Unapproved drug leeway in 9 states
Nine states granted manufacturing licences to 36 unapproved combinations of medicines over the past three years, the Union health ministry said on Tuesday, corroborating concerns among experts about violations and poor enforcement of central drug laws.
The health ministry, responding to a Parliament question on the manufacture of unapproved drugs, said state licensing authorities (SLAs) had licensed 36 fixeddose combinations (FDCs) since 2020 that had not been approved by the central apex drug regulatory authority.
Under Indian drug laws, SLAs cannot grant manufacturing licences to drugs or FDCs — combinations of two or more medicines packed into single formulations — that have not been approved by the Central Drugs Standard Control Organisation (CDSCO). Doctors and other experts who have analysed unapproved FDCs in the market said the licences granted over the past three years underscore concerns that SLAs continue to defy drug laws and the Centre has done little to check the problem.
Irrational FDCs, medical experts say, could expose patients to medicines that they do not require, raise treatment costs, and lead to health risks from certain combinations of medicines.
Among the 36 unapproved FDCs, Uttarakhand’s SLA accounted for 10, followed by Himachal Pradesh (9), Sikkim (5), Gujarat (4), Karnataka (2), Maharashtra (2), Uttar Pradesh (2), Daman and Diu (1) and Telangana (1), the health ministry told Parliament.
In all cases, the CDSCO “took up the matter with respective SLAs for necessary action”, the ministry said. State drug controllers have also been requested to ensure that drugs and FDCs are not permitted without the CDSCO’s approval, it said. Sections of doctors had raised concerns about the unapproved FDCs with the CDSCO nearly a decade ago and filed a petition in Delhi High Court in 2017 accusing the CDSCO of negligence in allowing the sale of unapproved FDCs.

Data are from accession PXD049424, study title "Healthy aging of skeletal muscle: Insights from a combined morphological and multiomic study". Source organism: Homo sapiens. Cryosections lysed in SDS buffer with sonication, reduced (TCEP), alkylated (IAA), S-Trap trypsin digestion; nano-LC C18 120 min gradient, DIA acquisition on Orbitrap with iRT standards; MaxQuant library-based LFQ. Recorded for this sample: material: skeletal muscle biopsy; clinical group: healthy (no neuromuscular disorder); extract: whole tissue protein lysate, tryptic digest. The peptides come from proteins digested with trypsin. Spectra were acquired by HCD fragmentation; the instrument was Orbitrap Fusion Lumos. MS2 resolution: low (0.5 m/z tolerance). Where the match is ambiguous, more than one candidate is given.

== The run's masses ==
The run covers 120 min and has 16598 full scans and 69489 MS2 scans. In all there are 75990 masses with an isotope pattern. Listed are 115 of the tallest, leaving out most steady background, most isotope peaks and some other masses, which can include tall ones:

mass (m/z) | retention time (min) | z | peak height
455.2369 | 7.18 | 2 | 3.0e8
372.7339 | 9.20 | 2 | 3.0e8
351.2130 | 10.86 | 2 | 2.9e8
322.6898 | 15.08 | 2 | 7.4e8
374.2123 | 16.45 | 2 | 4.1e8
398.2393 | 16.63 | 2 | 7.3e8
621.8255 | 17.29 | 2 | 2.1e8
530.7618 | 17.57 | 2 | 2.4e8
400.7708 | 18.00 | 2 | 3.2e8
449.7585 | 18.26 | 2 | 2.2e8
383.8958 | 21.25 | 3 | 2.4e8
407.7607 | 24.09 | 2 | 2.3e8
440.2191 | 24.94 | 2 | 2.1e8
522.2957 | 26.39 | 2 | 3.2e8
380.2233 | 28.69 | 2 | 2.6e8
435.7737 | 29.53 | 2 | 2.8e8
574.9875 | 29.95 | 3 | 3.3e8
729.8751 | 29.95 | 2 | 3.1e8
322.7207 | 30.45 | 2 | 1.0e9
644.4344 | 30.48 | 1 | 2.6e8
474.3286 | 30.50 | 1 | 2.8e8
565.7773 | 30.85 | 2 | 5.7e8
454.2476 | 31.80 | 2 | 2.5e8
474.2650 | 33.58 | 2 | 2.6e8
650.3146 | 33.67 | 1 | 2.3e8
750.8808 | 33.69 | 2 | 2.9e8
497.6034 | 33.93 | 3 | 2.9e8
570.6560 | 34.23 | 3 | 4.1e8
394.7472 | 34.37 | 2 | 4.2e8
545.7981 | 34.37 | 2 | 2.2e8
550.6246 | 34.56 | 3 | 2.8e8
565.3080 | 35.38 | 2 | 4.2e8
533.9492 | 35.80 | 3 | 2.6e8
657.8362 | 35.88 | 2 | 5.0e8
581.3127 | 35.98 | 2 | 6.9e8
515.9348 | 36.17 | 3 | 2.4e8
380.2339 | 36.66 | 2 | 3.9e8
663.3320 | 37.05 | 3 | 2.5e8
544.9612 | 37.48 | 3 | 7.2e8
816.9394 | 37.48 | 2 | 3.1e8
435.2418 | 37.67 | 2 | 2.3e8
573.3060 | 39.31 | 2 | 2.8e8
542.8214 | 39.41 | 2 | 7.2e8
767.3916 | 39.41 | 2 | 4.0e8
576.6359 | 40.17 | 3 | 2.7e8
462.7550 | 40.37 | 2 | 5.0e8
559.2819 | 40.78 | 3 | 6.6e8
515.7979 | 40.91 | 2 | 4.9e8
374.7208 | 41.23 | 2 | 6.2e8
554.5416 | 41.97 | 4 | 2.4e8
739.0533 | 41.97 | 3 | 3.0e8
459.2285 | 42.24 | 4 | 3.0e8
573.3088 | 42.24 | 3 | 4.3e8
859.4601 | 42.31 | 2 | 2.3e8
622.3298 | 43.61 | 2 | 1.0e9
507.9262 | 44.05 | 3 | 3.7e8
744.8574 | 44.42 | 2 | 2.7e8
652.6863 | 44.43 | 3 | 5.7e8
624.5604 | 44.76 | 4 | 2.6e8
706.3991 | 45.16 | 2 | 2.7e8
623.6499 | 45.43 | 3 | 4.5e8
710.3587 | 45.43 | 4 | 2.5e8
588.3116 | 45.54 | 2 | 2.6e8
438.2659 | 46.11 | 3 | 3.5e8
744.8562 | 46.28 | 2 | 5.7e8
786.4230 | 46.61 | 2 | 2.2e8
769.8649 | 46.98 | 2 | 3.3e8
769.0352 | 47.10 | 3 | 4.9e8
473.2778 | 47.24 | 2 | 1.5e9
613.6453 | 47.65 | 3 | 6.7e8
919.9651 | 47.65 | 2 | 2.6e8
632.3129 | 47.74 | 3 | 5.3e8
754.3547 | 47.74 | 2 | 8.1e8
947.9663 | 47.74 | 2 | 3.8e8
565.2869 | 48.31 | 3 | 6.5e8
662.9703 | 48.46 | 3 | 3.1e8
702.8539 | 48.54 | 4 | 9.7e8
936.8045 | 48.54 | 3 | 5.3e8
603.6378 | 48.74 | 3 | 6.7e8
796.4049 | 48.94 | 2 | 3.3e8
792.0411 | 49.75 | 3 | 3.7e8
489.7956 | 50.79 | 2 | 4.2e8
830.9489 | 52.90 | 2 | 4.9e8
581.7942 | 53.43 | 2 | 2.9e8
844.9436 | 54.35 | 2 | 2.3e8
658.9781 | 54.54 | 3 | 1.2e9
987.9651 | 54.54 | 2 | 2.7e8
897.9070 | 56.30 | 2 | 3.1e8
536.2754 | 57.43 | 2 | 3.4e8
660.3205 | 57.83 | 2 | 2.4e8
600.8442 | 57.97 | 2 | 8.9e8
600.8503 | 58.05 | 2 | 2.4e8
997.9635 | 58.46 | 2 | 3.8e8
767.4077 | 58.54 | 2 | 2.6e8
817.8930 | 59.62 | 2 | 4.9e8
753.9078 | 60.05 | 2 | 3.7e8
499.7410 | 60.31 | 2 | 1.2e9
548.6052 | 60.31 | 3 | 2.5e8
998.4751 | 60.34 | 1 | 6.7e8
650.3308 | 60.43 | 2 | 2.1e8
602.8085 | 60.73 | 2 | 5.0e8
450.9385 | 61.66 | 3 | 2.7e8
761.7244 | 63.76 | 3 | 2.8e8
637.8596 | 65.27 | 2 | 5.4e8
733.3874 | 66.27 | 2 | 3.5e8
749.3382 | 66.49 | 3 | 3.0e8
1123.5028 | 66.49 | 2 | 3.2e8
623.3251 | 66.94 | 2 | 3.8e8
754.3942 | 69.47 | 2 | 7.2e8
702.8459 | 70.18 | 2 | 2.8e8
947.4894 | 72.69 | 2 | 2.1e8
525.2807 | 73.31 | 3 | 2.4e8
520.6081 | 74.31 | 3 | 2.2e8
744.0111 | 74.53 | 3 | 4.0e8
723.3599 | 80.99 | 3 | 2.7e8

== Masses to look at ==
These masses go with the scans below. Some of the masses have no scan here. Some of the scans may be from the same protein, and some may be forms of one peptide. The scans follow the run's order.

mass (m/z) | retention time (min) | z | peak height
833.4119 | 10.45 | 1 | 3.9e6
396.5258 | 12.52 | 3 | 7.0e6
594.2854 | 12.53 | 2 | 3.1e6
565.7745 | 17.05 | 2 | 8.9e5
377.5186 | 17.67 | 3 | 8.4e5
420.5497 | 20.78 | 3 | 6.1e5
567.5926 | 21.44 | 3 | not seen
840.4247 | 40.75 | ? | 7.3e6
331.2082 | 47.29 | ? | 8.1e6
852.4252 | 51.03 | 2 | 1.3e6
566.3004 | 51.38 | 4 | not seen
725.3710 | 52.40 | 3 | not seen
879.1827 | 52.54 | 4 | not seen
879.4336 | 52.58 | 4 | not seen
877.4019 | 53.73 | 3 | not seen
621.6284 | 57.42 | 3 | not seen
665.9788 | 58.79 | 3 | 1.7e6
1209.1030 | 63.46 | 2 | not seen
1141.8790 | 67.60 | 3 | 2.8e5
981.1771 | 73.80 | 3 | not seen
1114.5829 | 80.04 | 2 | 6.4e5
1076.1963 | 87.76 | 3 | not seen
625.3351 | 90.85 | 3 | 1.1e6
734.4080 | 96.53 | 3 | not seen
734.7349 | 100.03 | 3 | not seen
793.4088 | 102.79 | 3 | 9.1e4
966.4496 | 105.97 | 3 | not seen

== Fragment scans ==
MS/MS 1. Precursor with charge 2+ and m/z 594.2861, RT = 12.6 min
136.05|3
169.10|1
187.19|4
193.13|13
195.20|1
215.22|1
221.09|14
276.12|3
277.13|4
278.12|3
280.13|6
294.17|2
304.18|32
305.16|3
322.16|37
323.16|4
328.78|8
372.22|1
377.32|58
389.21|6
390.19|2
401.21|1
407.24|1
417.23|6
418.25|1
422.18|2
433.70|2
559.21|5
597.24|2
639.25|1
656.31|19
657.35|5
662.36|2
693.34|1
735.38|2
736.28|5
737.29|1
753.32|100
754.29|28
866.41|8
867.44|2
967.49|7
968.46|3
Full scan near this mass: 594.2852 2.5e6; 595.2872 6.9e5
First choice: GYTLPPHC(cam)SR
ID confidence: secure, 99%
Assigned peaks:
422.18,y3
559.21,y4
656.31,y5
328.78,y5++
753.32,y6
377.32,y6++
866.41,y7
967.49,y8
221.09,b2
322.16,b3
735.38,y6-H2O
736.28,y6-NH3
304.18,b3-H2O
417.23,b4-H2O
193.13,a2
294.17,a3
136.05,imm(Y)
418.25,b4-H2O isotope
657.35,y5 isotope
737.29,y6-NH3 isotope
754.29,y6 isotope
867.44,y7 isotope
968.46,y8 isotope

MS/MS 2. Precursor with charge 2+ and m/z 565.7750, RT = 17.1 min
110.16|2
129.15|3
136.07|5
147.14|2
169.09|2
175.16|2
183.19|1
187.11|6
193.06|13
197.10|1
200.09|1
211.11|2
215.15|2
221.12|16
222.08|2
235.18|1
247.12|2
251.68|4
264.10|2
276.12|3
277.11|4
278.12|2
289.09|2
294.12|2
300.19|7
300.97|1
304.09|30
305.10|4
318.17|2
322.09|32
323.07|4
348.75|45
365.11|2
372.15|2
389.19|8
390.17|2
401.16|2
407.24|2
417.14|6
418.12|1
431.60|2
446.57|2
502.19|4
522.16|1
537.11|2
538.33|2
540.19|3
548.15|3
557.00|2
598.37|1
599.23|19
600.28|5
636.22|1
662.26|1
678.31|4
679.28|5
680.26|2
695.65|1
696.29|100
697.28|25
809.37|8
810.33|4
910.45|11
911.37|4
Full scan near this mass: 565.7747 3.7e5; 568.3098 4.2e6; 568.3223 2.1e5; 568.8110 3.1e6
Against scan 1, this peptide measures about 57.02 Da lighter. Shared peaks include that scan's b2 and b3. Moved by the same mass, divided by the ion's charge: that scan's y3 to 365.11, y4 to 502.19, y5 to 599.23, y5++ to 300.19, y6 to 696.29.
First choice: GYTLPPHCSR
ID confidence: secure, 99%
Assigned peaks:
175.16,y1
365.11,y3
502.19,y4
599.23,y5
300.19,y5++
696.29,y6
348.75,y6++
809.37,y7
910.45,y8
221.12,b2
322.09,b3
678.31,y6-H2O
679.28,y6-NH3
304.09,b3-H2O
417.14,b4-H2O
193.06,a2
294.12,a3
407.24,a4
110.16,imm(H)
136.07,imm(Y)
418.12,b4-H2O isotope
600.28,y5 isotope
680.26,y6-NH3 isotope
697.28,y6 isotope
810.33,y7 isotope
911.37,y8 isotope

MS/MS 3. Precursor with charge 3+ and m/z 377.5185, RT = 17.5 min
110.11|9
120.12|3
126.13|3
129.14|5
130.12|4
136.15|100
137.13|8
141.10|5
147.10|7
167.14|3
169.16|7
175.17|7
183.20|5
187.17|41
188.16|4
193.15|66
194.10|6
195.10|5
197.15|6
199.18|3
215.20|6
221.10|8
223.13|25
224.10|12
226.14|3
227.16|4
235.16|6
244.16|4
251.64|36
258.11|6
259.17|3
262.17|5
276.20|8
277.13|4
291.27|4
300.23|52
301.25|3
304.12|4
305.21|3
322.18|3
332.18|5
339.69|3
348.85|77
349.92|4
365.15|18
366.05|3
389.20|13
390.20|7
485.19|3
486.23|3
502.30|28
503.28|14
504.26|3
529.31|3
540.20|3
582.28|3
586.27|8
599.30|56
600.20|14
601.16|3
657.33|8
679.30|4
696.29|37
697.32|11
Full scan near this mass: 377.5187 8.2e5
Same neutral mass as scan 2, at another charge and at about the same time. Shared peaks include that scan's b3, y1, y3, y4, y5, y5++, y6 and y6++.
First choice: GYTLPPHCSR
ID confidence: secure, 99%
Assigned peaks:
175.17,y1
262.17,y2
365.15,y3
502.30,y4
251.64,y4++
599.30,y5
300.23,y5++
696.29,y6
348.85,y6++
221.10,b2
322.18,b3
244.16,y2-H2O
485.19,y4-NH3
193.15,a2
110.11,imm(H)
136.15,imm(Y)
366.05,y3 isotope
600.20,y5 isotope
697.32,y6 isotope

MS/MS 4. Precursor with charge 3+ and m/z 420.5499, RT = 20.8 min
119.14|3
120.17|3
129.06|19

“The ministry’s answer in Parliament should trigger outrage,” said Abir Saraswat, a dermatologist in Lucknow and a former member of an Indian Association of Dermatologists panel that met CDSCO officials in 2015 seeking a ban on the sale of unapproved FDCs — skin creams laced with steroids.
A technical panel under the CDSCO had in July 2018 recommended a ban on over 300 FDCs, describing many as potentially risky for humans and unfit for sale. Dozens of them were pulled from the market. But Saraswat and other experts say not only are other unapproved FDCs still in the market, but the CDSCO itself has also approved FDCs that are not recommended by the World Health Organisation.
In some cases, Saraswat said, manufacturers merely tweaked their formulations, changing one or two components in the FDCs, to circumvent the ban. “The (ministry’s) response (in Parliament) says nothing about what is being done to ensure that the bans are enforced,” said Aashna Mehta, an assistant professor of health economics at the Public Health Foundation of India.